The Subcommittee on State, Foreign Operations, and Related Programs will come to order.

Mr. Secretary, I want to welcome you back to the subcommittee. We look forward to your testimony.   

During our time with you today, there are many new issues that Members will want to address.  

In Ukraine, the situation continues with no resolution in sight in spite of your personal engagement to try to bring this crisis to an end.  

In Afghanistan, even after intense negotiations, the government refuses to sign a bilateral security agreement with the United States, putting our troop presence and diplomatic footprint in doubt and increasing the risk that extremists will return.  

In Africa, new conflicts have broken out, deepening human suffering in areas that have struggled for so many years.  

All of these troubling developments must be addressed, yet most of the topics we discussed last year are still relevant today.  

The Members of this subcommittee, like you, continue to watch the situation in Egypt. Even while the country is tackling significant security and economic challenges, we know Egypt is moving toward elections later this year. During this critical time, the United States must continue to work with the government of Egypt and support the Egyptian people.  

The Syria crisis continues, even though, through your intense efforts last year, there was hope that the regime would give up its chemical weapons. In spite of all the work of the U.S. government and our international partners, the effort to remove chemical weapons has stalled, extremists are taking the upper-hand, and more lives are lost every day because of the violence and blocking of humanitarian aid.  

The Syria crisis is affecting the whole region. Its neighbors are now bearing the burden of two-and-a-half million refugees. These neighboring countries continue to do all they can to help the Syrians pouring over their borders, and we must do all we can to help them. Because of the flow of refugees from Syria, Jordan’s population has increased by nearly 10 percent, and Lebanon’s population has increased by an estimated 20 percent.

Over the last year, you have worked with your international partners to put in place an interim agreement with Iran that allows for some sanctions relief if Iran takes steps to dismantle its nuclear program. There is no doubt that sanctions brought Iran to the table, and the United States must keep the pressure on as a final deal is negotiated. We know all too well that the security of the United States and the security of our steadfast ally, Israel, is at stake here.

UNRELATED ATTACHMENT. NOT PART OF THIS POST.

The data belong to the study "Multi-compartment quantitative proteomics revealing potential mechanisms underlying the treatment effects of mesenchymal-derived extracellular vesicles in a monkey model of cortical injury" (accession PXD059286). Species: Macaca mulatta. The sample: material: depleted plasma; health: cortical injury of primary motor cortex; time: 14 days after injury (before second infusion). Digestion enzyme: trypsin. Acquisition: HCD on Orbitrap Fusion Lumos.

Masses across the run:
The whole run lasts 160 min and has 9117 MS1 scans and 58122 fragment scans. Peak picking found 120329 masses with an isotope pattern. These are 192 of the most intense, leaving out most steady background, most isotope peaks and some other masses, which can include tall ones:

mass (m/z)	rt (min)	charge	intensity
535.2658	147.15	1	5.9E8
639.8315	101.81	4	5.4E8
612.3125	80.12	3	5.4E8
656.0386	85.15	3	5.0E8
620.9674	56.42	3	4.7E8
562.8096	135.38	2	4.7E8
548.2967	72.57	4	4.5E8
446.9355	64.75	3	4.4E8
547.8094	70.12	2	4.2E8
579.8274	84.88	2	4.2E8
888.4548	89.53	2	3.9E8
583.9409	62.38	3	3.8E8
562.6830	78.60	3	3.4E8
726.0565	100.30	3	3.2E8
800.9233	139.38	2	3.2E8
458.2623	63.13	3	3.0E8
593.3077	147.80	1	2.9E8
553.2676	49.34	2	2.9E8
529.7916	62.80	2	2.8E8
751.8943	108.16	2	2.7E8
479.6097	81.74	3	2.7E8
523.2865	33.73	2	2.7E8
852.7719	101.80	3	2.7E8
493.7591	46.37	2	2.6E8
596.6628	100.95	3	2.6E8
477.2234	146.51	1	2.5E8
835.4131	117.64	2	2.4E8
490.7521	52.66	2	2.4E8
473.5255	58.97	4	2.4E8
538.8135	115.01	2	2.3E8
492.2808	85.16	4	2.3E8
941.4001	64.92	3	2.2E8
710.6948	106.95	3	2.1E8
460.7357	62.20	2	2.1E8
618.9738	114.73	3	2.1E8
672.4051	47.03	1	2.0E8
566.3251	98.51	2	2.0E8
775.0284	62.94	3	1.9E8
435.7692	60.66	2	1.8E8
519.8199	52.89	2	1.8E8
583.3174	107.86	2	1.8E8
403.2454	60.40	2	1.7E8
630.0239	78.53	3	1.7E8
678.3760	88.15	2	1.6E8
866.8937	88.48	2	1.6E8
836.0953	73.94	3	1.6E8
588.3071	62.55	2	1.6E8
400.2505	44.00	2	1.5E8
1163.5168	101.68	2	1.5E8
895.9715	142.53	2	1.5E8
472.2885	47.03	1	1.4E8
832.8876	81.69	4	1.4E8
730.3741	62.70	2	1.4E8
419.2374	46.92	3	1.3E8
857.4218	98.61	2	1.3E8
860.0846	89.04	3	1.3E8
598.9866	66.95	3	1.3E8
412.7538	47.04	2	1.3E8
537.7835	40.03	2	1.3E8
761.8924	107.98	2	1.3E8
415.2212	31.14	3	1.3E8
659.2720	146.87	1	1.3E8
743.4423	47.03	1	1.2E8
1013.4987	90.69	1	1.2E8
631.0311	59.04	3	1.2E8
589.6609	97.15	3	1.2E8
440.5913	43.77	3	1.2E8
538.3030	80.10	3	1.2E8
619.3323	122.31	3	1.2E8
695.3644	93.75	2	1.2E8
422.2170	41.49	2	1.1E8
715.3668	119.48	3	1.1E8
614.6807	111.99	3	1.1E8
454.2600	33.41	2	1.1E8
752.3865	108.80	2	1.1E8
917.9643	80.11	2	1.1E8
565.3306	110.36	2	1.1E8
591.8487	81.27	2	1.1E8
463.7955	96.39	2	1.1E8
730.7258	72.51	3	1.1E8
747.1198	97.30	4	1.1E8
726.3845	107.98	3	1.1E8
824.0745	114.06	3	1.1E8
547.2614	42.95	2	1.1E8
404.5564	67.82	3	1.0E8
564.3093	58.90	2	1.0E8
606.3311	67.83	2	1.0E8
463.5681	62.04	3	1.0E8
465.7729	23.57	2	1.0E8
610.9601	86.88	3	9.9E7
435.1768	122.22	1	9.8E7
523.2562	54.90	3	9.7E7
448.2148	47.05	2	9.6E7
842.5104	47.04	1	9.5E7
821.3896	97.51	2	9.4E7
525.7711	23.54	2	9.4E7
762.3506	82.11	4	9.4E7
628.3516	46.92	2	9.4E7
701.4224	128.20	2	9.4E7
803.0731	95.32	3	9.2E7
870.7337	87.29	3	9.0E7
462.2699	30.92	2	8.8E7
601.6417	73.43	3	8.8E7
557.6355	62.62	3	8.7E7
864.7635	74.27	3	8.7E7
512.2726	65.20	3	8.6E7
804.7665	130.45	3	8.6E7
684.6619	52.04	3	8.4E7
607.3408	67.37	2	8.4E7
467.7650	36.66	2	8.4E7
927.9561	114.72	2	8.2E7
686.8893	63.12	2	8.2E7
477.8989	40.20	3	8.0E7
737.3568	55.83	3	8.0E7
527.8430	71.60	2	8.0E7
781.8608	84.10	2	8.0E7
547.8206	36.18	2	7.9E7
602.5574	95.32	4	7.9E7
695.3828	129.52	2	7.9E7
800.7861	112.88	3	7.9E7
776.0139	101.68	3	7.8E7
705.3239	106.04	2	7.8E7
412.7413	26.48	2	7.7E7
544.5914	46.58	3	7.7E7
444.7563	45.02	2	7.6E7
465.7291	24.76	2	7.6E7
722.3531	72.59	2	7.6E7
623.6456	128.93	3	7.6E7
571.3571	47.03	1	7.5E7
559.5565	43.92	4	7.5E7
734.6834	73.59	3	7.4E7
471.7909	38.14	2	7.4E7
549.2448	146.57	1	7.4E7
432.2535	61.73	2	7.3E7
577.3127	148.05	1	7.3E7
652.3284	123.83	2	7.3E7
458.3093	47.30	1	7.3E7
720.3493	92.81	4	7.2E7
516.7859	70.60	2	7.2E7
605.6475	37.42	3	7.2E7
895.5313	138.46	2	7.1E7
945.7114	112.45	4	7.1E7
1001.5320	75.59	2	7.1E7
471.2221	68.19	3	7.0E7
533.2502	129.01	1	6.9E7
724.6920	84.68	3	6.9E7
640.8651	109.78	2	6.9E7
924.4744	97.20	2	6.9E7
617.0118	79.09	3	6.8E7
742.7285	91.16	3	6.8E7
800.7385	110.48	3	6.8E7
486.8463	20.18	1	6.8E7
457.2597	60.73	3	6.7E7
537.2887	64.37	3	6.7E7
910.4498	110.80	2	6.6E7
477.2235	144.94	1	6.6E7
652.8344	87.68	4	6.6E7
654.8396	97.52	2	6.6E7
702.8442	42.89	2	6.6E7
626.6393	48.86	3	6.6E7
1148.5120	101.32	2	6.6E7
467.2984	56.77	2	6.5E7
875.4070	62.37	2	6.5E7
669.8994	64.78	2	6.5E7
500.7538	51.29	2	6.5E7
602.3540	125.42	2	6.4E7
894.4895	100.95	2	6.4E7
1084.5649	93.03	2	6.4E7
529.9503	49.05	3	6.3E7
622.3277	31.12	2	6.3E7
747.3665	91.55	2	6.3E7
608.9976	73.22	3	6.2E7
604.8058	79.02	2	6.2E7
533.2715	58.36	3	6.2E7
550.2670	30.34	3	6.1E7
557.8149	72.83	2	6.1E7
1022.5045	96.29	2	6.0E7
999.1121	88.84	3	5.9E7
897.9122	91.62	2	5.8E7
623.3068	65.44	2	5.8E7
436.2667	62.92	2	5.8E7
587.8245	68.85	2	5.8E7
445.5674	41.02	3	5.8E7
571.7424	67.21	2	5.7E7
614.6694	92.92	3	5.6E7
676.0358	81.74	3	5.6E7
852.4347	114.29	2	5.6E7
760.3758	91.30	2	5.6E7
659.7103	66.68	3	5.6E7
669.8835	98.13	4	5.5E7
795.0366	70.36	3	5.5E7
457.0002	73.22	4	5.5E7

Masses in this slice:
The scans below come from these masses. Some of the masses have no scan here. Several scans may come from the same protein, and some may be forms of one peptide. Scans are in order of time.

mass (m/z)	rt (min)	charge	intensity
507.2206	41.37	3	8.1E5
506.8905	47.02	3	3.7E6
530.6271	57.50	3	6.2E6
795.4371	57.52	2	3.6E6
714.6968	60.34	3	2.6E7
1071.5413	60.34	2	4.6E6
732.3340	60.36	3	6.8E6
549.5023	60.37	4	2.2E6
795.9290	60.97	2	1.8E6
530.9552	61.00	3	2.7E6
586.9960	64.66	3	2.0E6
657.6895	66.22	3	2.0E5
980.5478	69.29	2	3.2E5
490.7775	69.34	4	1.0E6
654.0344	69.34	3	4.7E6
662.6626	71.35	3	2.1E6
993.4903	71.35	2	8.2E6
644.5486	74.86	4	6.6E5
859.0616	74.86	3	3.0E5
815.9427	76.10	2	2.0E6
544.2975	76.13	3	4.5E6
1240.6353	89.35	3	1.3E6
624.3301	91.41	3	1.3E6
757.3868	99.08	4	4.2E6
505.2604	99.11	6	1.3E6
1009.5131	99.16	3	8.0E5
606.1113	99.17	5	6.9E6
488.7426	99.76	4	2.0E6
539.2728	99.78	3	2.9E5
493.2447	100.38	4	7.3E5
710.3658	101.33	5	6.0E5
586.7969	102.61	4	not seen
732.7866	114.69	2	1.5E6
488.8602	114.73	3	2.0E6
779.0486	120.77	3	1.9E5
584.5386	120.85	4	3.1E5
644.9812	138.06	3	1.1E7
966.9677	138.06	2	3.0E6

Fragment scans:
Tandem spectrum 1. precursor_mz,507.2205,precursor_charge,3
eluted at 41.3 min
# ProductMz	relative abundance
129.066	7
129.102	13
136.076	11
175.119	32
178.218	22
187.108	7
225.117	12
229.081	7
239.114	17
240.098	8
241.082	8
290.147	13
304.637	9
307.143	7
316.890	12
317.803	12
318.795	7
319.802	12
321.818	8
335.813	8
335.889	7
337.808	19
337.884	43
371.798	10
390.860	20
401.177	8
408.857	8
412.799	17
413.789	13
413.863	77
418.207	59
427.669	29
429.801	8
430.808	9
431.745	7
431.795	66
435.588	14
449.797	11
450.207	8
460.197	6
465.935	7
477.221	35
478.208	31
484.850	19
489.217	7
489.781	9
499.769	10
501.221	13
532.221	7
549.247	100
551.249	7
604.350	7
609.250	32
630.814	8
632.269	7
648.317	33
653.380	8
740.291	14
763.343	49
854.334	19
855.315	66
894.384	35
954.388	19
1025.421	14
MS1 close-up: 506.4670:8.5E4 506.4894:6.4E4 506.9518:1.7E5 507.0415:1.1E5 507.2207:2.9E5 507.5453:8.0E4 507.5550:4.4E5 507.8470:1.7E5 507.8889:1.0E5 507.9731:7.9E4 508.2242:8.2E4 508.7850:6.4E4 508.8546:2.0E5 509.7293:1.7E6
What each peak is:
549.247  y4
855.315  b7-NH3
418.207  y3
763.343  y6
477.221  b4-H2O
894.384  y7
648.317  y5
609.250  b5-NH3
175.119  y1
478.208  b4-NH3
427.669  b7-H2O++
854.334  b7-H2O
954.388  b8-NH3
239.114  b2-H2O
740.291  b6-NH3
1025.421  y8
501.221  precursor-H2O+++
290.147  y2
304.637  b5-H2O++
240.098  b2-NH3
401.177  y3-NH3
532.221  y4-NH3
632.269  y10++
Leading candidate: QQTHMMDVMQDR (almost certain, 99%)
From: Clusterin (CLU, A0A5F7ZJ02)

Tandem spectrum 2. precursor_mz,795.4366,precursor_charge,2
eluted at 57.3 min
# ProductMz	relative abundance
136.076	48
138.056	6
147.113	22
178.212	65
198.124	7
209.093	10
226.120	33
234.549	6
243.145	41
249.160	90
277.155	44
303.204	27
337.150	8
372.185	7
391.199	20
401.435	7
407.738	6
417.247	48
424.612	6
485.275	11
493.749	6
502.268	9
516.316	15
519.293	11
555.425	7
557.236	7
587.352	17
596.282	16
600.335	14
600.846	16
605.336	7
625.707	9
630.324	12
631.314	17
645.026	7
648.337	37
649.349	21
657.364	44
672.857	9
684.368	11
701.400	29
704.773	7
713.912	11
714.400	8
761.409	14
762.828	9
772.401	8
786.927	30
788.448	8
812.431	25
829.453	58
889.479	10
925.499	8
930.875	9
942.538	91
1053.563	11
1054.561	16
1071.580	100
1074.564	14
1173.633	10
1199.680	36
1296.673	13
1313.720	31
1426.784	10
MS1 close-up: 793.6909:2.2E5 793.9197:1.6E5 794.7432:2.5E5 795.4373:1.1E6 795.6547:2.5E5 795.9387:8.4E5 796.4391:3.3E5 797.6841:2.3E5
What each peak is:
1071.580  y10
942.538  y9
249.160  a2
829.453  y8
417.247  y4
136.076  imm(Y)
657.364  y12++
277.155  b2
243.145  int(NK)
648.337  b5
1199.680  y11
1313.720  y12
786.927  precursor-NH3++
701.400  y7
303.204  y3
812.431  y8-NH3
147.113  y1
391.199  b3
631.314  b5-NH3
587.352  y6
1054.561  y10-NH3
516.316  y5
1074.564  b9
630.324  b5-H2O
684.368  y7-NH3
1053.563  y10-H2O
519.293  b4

In addition to these policy issues, we have questions about the Administration’s budget request.

The base funding level requested for State and USAID is roughly the same as last year, but you have sacrificed some of the priorities of the Members of this committee to make room for the Administration’s initiatives. Many programs that we support in a bipartisan way have been reduced below last year’s level – such as global health and democracy funding. We will be seeking additional information so we understand your proposals.

Another difficult budget issue we need to address together is embassy security. We need assurance that the proposed funding level is adequate to address the recommendations in the Benghazi accountability review board report.

Next, I want to mention an issue that I know is a priority for you -- Middle East peace. You have made countless visits to the region to try to move the Israelis and Palestinians toward peace. I want to be clear – achieving peace is our priority too, and this Congress is unwavering in our bipartisan support for Israel. You and the President have recently made some strong statements about Israel’s role in the peace process.  

You raised the issue of boycotts if a peace agreement is not reached, and the President has said that Israel needs to “articulate an alternative approach” if an agreement is not possible. I hope you will give us an update on peace talks during your testimony today and explain those comments to the committee.

I also want to mention an issue that is a priority for me -- in our own back yard. Mexico is our neighbor, and we want our neighbor to be prosperous and safe. But this can only be achieved if we have a true partnership. I hope you can comment on the current relationship between our countries so the subcommittee knows if the funding provided is making a difference.  

Finally, I want to raise a concern I know I share with you, Mr. Secretary. We must stop the international crisis of wildlife poaching and trafficking. Criminal networks are destroying species and using the funds for illegal activities around the world. I thank you for what you have done in this area since we talked about it last year, and I hope the funds in the fiscal year 2014 bill will be used to bring an end to this crisis. However, the budget materials the committee has received so far do not reflect fiscal year 2015 funding for wildlife poaching and trafficking, and the committee expects that level of detail as soon as possible.    

In closing, I want to thank you and the thousands of diplomats, development officers, and implementing partners for what you do every day to promote U.S. interests abroad.

As you’ve said, “in an increasingly interconnected world, global leadership is not a favor we do for other countries, it’s a strategic imperative for the United States of America”.  

I agree with you on this point and want to continue to work with you.

I’ll now turn to my ranking member, Mrs. Lowey, for her opening remarks.